Monday, June 28, 2010
Last fall, I found a Facebook page for my former elementary school Twin Creeks, in San Ramon CA. Feeling a bit nostalgic, as I have lost touch with every one of my former classmates due to our family move in 9th grade, I posted an answer to the question: Who was your favorite teacher at Twin Creeks? I wrote excitedly about one of my favorite teachers, Mr. Kauzer, who I was lucky enough to have as my 4th grade teacher and again as my 6th grade teacher. Mr. Kauzer made school fun..he made it a safe place to learn, a cool place to practice guided visualization for relaxation and an autonomous haven where I could work at my own pace in many learning arenas. I think he even let us make forts under our desks! Hey, it was the early 70's after all.
A few months ago I was contacted by a classmate, Karen, who had Mr. Kauzer the following year. She was happy to reminisce as we messaged back and forth about him and other teachers we had at our little school of portable buildings. We talked about our siblings and classmates we might remember!
This week, I was thrilled to see a message on my Facebook message page, from the one and only Mr. Kauzer. I was taken aback by my intensely emotional reaction: "He remembered me!" I thought gleefully to myself, suddenly transformed back to the 12 year old girl who last saw him at the end of 6th grade. I felt a surge of happiness as I read his message. He really did remember me! I was thrilled to discover that he is teaching, still inspiring kids, though now teaching high school math!
It might seem cliche to others, but I am overwhelmed by the incredible power we have as teachers. I will be "over the moon" with joy to reconnect with former students when they are adults! It's been many years, over 30 (but who's counting), since I last saw Mr. Kauzer. I know that one day when we connect in person, I will immediately recognize him by his warmth and unmistakable smile. He thinks it might be fun to visit my 4th grade class when he retires and I am going to hold him to that idea!
Thank you Mr. Kauzer. Teachers like you have helped me become the teacher I am and the one I'm still striving to be.
Friday, June 11, 2010
- There's a rationale for everything we do and every way we do it when we teach. When you have an intern, you reflect and share about all of your decisions.
- We don't have to be perfect, but always reflecting, striving for excellence and remaining committed to what's best for kids.
- Humor goes a long way. Being able to look across the room at another adult during a challenging kid moment and find humor in it gives strength and builds experience for a future challenge.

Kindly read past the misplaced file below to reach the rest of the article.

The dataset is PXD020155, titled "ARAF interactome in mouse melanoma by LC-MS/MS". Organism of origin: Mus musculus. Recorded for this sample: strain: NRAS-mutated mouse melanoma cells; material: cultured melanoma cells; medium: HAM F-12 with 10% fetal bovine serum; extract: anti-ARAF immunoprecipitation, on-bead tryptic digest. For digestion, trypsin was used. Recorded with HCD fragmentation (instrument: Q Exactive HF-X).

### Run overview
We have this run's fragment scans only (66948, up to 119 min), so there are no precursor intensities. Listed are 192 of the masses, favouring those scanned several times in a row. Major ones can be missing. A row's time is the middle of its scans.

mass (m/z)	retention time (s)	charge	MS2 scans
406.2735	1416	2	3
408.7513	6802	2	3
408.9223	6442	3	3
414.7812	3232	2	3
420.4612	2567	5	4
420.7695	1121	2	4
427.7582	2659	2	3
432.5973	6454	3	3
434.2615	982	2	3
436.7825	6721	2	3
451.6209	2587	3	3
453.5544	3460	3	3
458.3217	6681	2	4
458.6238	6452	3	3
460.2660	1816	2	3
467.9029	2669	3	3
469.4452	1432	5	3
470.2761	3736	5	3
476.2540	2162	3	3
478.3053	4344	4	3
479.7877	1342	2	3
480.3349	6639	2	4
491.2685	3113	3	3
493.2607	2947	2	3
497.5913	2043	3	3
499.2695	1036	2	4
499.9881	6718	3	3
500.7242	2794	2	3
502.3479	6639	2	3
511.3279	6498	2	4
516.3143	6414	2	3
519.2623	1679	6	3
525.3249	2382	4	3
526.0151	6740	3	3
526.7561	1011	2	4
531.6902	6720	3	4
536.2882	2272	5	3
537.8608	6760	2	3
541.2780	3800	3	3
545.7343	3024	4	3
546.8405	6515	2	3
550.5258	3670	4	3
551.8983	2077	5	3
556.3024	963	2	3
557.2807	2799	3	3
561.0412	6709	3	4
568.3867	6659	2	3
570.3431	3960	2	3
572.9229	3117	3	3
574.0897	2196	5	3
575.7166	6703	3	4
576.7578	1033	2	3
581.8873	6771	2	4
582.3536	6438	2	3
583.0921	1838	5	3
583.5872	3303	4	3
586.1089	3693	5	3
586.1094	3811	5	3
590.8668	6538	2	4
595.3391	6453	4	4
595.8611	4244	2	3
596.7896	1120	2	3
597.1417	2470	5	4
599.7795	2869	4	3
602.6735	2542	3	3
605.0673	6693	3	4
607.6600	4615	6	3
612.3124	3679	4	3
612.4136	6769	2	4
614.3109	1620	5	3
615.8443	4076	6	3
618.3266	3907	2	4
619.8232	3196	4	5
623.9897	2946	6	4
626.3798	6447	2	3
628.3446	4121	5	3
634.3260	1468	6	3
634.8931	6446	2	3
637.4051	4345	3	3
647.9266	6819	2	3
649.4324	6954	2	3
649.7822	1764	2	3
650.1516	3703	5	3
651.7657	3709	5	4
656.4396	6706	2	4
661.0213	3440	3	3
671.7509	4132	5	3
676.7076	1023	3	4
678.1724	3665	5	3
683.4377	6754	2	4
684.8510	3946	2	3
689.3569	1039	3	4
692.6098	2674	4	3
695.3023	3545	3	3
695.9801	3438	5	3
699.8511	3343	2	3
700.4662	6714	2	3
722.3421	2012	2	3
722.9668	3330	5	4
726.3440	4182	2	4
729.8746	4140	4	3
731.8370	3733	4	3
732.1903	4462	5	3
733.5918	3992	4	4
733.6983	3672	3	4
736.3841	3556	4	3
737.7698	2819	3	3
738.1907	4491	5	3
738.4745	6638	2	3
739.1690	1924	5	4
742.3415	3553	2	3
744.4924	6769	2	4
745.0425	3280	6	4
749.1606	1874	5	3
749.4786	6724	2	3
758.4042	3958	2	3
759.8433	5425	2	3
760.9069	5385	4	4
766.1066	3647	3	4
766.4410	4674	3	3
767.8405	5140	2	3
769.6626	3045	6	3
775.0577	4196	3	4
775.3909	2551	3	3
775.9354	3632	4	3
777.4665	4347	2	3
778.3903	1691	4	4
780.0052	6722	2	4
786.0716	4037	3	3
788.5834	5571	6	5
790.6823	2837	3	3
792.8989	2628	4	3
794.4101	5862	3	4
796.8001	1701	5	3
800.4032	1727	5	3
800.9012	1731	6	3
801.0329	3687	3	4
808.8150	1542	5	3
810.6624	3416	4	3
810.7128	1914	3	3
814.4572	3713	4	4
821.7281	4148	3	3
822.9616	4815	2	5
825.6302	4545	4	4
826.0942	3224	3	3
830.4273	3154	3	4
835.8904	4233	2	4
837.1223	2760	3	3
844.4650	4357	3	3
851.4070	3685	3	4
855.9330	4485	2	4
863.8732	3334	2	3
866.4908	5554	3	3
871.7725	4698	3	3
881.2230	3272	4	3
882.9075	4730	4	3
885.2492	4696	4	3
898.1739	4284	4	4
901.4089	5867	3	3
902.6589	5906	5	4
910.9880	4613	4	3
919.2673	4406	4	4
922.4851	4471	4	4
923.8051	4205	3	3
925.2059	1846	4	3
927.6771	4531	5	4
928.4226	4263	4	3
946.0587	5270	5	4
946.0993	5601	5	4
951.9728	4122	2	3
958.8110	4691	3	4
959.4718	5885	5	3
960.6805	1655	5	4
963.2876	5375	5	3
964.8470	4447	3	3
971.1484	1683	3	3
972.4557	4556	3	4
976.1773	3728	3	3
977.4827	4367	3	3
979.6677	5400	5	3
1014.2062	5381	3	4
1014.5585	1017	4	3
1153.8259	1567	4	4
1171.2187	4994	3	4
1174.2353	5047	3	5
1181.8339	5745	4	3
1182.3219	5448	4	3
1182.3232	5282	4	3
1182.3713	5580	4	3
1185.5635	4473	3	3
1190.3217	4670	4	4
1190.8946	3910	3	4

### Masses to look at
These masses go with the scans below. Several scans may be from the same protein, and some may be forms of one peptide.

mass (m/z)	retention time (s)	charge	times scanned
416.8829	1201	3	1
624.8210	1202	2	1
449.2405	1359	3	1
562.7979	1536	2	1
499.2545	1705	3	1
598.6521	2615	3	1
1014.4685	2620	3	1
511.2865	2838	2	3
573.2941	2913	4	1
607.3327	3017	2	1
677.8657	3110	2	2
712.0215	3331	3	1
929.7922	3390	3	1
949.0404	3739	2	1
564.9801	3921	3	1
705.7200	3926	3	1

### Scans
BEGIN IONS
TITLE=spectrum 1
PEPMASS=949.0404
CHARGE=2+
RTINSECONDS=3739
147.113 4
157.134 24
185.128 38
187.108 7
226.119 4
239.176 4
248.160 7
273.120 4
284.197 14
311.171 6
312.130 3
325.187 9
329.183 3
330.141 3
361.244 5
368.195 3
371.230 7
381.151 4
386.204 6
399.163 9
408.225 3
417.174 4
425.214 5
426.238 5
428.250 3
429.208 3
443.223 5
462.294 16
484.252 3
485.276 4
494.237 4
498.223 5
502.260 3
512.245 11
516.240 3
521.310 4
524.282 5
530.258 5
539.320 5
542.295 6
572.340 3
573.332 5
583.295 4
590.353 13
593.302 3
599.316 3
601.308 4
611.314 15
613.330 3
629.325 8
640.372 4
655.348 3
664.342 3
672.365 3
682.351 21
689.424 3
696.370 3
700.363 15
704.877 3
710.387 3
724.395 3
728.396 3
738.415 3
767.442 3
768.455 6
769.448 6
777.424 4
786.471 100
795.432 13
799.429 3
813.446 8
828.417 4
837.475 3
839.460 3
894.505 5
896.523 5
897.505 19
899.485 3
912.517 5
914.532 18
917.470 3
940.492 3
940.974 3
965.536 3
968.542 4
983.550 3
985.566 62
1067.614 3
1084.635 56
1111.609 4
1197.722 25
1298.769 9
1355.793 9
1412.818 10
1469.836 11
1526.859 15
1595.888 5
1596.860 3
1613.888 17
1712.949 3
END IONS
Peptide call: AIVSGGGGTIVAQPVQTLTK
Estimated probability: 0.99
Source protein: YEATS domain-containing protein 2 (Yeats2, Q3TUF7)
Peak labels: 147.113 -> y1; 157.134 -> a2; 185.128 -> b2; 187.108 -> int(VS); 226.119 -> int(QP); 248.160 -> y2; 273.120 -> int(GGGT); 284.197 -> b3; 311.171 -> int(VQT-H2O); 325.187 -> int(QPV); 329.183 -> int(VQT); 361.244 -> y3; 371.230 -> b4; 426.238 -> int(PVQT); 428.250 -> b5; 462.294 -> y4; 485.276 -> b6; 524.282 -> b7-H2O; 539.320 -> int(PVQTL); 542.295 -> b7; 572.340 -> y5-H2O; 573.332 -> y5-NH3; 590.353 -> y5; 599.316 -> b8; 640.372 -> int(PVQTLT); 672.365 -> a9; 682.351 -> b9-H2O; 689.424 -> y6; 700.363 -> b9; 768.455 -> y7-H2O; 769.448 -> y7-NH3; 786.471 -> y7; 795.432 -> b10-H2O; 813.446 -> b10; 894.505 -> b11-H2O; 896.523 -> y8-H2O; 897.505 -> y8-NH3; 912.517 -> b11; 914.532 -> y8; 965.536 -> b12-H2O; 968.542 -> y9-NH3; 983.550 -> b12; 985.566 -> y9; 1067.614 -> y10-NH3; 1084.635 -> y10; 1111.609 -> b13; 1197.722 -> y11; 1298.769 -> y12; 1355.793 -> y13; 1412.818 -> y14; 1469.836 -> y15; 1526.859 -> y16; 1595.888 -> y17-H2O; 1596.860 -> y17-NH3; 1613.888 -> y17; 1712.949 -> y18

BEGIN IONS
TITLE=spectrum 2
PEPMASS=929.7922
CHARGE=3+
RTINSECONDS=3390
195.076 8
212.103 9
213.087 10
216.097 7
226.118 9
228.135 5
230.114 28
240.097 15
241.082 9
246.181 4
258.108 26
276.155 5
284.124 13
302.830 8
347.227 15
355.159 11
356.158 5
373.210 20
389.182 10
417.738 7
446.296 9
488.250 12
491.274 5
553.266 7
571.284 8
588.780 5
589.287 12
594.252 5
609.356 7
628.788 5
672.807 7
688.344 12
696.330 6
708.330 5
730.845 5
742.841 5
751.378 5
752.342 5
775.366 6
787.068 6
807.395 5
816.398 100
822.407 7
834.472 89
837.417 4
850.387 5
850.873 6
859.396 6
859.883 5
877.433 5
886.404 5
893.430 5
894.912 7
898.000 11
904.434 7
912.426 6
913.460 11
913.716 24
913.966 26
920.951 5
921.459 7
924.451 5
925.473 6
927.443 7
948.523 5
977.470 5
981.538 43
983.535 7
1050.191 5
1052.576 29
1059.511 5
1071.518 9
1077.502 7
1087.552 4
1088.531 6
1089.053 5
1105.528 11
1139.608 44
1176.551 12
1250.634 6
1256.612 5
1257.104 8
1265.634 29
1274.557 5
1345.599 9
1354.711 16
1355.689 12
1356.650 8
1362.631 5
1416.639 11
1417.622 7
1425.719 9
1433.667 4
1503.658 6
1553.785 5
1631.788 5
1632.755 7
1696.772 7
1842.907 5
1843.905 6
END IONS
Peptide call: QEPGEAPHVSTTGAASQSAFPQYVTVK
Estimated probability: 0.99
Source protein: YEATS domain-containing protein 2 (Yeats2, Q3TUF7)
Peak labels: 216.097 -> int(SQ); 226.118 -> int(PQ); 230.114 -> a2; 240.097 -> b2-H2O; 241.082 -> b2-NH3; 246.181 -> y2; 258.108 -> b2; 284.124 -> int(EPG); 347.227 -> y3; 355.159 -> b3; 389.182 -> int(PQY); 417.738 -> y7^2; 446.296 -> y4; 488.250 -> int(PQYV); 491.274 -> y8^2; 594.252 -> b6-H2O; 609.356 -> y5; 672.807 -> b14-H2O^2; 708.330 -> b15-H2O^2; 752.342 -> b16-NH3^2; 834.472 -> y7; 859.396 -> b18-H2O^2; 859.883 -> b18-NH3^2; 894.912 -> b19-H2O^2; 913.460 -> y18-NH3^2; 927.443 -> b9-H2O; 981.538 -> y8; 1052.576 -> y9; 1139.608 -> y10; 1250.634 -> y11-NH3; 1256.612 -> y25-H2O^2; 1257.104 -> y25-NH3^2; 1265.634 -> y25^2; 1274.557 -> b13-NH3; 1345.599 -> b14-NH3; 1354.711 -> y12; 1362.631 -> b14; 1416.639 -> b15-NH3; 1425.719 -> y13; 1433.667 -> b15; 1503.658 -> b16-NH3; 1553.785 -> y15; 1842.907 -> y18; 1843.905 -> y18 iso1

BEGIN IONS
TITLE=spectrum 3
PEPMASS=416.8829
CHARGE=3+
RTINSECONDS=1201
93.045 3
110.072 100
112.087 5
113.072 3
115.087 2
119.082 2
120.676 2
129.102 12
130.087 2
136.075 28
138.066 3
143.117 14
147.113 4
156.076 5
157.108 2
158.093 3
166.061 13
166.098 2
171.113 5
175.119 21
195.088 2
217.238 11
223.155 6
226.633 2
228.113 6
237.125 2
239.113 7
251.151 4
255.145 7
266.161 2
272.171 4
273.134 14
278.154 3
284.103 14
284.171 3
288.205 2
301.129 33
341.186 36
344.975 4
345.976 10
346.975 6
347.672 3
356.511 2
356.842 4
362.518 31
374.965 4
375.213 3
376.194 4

- Support is vital. Mutual support is even better. Teaching can be isolating so we must reach out.
- Communication is priceless. Open, respectful dialogue creates trust.
- We are always learning from each other: experienced teachers, new teachers, school staff parents, kids.
- There is no hierarchy of experts: we are all learners.
- Everyone is on his/her own path: we must accept people where they are and nurture their strengths so they can flourish.
- Relationship is everything.
- We are never finished learning, growing, crying, celebrating. Savor, savor, savor each day as an opportunity to grow and learn.
If you have ever mentored, either in teaching or another arena, please share what it's done for your growth in the comments section. We learn so much from each other's stories!
Wednesday, June 9, 2010
Today my class will proudly stand on stage and sing the songs we have been tirelessly learning for weeks. During rehearsal each day I've caught myself getting teary-eyed as I set my eyes upon my students, reflecting on how far each has come. One of my sweet boys, who often does his "own thing", spinning like a top around the room, dropping a trail of papers under his desk,or eating crayons and other unsavory objects, has learned every word to every song. Yesterday during our rehearsal on the risers, he sang AND proudly performed the hand motions to each song. In his own time, not in the time of the pacing guides, and not demonstrated with a paper and pencil, he has learned. He has blossomed. And he will continue, in his own time and way.
Although today is the celebration of our year in kindergarten, every day can be a day to stop, reflect and admire the growth of our kids. Many will follow a path quite different than the ones we've created for them and that's okay. What matters most is for us to cherish their growth, encourage them to embrace challenges, empower their hearts and minds to strive for the best they can be, today and every day.